About 1892 Columbian Silver Commemoratives
The 1892 Columbian Exposition half dollar was the first commemorative coin struck by the United States Mint. The coin was produced for sale at the World’s Columbian Exposition in Chicago, marking the 400th anniversary of the Christopher Columbus’ transatlantic expedition to the New World in 1492. The Columbian Exposition was slated to open in 1892, but delays postponed the Chicago World’s Fair until 1893. The Columbian half dollars, marketed as souvenir coins, were sold for $1 apiece and were hugely popular with the public.
The 1892 Columbian half dollars, designed by Charles E. Barber and George T. Morgan, were minted to the tune of nearly 1 million coins, making it one of the largest-mintage classic commemorative coins of the 1892-1954 era. A large number of Columbian halves were made, and many went into non-numismatic hands and were either mishandled or spent as money. For this reason, the majority of Columbian half dollars exhibit varying degrees of wear. Uncirculated examples are plentiful, though examples in the Gem grades, around MS65 or higher, are relatively scarce, with specimens in the MS67 level or higher rare.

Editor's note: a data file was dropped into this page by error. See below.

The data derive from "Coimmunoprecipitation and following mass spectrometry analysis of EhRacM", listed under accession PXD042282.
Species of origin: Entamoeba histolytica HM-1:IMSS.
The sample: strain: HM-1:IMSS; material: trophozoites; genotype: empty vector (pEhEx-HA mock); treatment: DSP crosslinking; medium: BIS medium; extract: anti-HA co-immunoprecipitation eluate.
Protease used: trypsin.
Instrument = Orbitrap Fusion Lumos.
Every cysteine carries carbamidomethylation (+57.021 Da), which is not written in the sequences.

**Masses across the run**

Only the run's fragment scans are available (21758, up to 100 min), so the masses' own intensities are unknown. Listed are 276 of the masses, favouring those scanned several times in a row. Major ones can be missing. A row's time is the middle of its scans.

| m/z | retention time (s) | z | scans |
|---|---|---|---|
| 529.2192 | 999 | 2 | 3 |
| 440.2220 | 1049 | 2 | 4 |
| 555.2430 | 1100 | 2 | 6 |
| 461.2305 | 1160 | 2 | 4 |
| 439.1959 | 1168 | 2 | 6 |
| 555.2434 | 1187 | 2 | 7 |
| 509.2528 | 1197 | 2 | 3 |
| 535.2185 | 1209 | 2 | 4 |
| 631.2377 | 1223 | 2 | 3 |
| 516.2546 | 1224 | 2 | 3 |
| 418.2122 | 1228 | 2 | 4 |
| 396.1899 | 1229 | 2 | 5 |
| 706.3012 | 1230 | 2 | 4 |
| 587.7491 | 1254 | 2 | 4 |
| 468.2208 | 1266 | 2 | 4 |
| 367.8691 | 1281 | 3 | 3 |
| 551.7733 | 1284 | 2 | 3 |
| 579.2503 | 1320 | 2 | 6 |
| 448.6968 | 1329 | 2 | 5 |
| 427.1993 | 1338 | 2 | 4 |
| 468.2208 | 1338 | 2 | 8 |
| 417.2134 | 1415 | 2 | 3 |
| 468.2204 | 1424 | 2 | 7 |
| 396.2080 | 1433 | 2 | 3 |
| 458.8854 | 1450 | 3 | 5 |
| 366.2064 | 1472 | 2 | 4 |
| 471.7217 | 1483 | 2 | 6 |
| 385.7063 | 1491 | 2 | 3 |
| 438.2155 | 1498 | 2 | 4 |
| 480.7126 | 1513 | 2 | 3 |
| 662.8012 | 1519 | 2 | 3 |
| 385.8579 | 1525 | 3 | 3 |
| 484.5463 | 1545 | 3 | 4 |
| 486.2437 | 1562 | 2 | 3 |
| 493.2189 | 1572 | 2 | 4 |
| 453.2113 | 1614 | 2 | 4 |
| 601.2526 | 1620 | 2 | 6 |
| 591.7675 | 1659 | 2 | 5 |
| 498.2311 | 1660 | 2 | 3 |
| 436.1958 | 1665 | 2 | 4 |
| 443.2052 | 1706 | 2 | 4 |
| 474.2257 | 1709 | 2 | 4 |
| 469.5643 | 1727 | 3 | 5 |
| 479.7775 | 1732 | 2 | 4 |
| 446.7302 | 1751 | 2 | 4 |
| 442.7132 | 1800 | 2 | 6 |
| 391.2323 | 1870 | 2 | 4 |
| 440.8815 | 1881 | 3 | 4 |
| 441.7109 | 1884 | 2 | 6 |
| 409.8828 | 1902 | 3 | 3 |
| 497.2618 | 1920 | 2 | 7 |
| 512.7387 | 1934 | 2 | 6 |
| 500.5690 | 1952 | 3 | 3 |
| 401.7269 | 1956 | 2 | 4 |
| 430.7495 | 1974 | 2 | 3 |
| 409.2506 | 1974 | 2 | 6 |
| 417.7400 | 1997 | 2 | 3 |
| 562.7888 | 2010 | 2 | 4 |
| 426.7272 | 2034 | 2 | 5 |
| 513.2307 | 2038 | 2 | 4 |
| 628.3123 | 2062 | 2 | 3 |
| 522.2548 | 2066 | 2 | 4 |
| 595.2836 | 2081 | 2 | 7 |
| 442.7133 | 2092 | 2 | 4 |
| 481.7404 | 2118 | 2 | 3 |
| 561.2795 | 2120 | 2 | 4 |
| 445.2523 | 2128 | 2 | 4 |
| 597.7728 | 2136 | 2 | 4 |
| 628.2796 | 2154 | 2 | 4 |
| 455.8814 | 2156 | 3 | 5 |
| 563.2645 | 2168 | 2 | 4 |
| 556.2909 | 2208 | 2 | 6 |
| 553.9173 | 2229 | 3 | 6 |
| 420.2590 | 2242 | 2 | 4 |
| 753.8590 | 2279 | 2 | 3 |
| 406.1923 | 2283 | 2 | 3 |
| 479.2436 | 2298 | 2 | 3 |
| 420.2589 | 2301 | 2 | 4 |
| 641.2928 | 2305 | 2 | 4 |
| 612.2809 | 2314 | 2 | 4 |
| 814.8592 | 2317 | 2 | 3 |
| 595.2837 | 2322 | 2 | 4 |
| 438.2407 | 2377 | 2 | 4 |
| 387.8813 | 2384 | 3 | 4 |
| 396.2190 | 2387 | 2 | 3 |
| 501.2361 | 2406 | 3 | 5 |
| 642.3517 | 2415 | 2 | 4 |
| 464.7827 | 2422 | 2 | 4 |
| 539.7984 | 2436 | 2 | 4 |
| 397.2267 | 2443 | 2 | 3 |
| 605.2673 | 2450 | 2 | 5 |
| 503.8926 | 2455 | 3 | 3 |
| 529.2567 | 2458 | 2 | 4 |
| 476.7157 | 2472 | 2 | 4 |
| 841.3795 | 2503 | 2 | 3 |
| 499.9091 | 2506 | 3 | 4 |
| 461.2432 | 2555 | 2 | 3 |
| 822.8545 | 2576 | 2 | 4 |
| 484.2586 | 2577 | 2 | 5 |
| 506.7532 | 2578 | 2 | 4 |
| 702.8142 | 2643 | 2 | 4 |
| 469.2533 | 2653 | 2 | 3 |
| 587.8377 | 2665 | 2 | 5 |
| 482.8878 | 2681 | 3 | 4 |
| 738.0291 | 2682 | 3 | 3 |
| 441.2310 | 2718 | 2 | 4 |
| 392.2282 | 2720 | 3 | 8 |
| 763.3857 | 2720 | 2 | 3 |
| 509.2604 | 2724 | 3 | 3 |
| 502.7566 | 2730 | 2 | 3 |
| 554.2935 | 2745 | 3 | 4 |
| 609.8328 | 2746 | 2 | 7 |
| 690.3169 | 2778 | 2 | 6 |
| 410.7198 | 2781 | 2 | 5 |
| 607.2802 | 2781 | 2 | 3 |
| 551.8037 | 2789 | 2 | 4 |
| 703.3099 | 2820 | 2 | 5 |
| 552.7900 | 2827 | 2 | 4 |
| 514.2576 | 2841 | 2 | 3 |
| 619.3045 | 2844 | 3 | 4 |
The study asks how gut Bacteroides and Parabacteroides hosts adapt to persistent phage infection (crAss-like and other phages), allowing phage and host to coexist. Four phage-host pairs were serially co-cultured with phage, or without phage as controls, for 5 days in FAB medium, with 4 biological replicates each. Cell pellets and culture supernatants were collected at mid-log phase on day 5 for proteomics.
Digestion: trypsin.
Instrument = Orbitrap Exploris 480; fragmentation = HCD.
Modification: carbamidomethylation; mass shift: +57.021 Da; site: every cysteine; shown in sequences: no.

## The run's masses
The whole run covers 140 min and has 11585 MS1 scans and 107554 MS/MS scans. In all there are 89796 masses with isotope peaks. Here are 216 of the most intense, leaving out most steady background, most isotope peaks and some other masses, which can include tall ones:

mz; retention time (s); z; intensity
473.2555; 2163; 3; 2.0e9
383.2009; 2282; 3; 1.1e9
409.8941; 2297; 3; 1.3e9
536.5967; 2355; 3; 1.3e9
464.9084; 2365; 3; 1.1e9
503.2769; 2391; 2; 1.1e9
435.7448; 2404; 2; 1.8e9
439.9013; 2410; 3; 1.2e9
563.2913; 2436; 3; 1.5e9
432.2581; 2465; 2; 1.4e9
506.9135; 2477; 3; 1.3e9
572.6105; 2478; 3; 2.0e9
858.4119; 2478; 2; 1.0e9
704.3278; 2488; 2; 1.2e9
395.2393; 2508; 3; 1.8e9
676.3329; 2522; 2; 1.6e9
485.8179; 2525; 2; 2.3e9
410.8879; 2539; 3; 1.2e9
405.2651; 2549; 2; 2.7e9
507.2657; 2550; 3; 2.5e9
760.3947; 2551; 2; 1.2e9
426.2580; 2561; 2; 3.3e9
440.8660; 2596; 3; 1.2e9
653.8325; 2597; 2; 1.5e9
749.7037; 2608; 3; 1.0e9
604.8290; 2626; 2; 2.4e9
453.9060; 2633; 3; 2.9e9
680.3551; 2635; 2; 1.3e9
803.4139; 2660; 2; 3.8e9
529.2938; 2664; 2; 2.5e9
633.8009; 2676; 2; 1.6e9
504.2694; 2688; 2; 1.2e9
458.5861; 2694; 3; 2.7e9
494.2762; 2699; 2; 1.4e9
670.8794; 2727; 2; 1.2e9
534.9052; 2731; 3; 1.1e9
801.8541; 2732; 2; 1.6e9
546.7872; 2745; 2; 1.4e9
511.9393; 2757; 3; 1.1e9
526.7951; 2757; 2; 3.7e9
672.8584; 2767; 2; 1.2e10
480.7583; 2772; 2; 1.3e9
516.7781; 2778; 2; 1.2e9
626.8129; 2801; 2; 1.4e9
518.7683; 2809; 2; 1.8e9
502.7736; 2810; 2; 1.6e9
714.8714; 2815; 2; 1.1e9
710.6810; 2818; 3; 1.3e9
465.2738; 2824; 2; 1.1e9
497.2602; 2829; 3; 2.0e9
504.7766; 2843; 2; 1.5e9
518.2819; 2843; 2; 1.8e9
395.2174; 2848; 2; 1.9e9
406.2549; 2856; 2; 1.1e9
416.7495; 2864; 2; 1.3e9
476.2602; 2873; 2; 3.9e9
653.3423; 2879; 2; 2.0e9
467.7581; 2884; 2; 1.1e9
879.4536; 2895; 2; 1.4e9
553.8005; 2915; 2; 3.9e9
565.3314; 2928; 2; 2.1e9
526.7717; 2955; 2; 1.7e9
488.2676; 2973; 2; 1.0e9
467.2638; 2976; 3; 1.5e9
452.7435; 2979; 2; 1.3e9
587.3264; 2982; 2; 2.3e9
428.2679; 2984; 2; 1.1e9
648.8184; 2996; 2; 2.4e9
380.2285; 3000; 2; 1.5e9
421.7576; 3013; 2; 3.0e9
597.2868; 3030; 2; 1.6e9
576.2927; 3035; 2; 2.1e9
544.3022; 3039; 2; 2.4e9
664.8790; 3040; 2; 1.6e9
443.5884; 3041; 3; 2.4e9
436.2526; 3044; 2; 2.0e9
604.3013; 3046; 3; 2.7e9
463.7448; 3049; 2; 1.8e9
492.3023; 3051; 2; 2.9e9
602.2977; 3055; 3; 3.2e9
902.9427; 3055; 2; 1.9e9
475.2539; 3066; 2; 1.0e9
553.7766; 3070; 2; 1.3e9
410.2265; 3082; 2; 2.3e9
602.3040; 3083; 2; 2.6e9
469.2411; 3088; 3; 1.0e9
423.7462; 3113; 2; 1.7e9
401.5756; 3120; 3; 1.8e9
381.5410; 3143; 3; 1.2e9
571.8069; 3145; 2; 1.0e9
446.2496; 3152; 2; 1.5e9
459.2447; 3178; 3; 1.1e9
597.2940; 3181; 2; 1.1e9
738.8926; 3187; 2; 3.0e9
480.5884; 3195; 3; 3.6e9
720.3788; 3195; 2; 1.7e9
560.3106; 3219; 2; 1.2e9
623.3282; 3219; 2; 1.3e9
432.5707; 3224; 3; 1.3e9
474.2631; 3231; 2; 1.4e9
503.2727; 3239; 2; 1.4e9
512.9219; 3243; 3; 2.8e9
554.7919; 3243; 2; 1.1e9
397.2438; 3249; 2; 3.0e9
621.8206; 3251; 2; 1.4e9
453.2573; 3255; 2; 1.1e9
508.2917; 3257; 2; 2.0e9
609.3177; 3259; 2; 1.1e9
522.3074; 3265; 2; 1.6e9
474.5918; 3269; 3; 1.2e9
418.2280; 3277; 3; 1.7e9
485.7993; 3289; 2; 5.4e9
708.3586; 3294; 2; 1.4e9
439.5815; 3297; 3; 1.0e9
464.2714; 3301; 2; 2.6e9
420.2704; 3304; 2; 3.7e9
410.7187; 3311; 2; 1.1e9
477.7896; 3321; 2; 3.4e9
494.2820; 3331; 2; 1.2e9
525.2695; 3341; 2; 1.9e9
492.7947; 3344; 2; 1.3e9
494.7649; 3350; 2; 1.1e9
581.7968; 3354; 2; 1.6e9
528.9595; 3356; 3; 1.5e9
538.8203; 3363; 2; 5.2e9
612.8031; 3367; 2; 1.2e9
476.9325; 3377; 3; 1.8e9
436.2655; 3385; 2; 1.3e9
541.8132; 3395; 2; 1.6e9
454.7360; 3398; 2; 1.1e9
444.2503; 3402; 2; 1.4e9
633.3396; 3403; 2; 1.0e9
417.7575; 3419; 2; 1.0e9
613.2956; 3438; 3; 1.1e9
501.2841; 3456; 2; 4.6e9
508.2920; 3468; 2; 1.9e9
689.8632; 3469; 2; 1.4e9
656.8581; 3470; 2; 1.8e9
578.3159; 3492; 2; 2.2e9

About CDN Prices
All CDN prices are based on proprietary market knowledge and technology developed by CDN Publishing, LLC.
CPG® prices represent retail levels. Collectors should refer to CPG values as a starting place for their negotiations, or auction bid reference.
Greysheet/Greensheet prices are wholesale market levels for collectible coins/paper money intended to indicate what a dealer, or wholesale, buyer would pay for the described item in the specified grade. Greysheet/Greensheet represent "sight-seen" values based on a buyer's in-hand review. The actual value can be more or less than this depending on factors including eye appeal and market timing.
Bluesheet (NGC & PCGS) prices represent the highest sight-unseen offers to buy on dealer networks like CDN Exchange. In many cases, there are no active sight-unseen buy offers, so CDN looks to the recent lowest market values for such an item. For this reason, Bluesheet values typically represent the floor of the market for the specified item. CDN only tracks Bluesheet on certain items.
CAC prices are for U.S. coins that meet the standards of the Certified Acceptance Corporation. You can learn more about CAC on their web site.
Price movement is indicated for price changes in the last 30 days.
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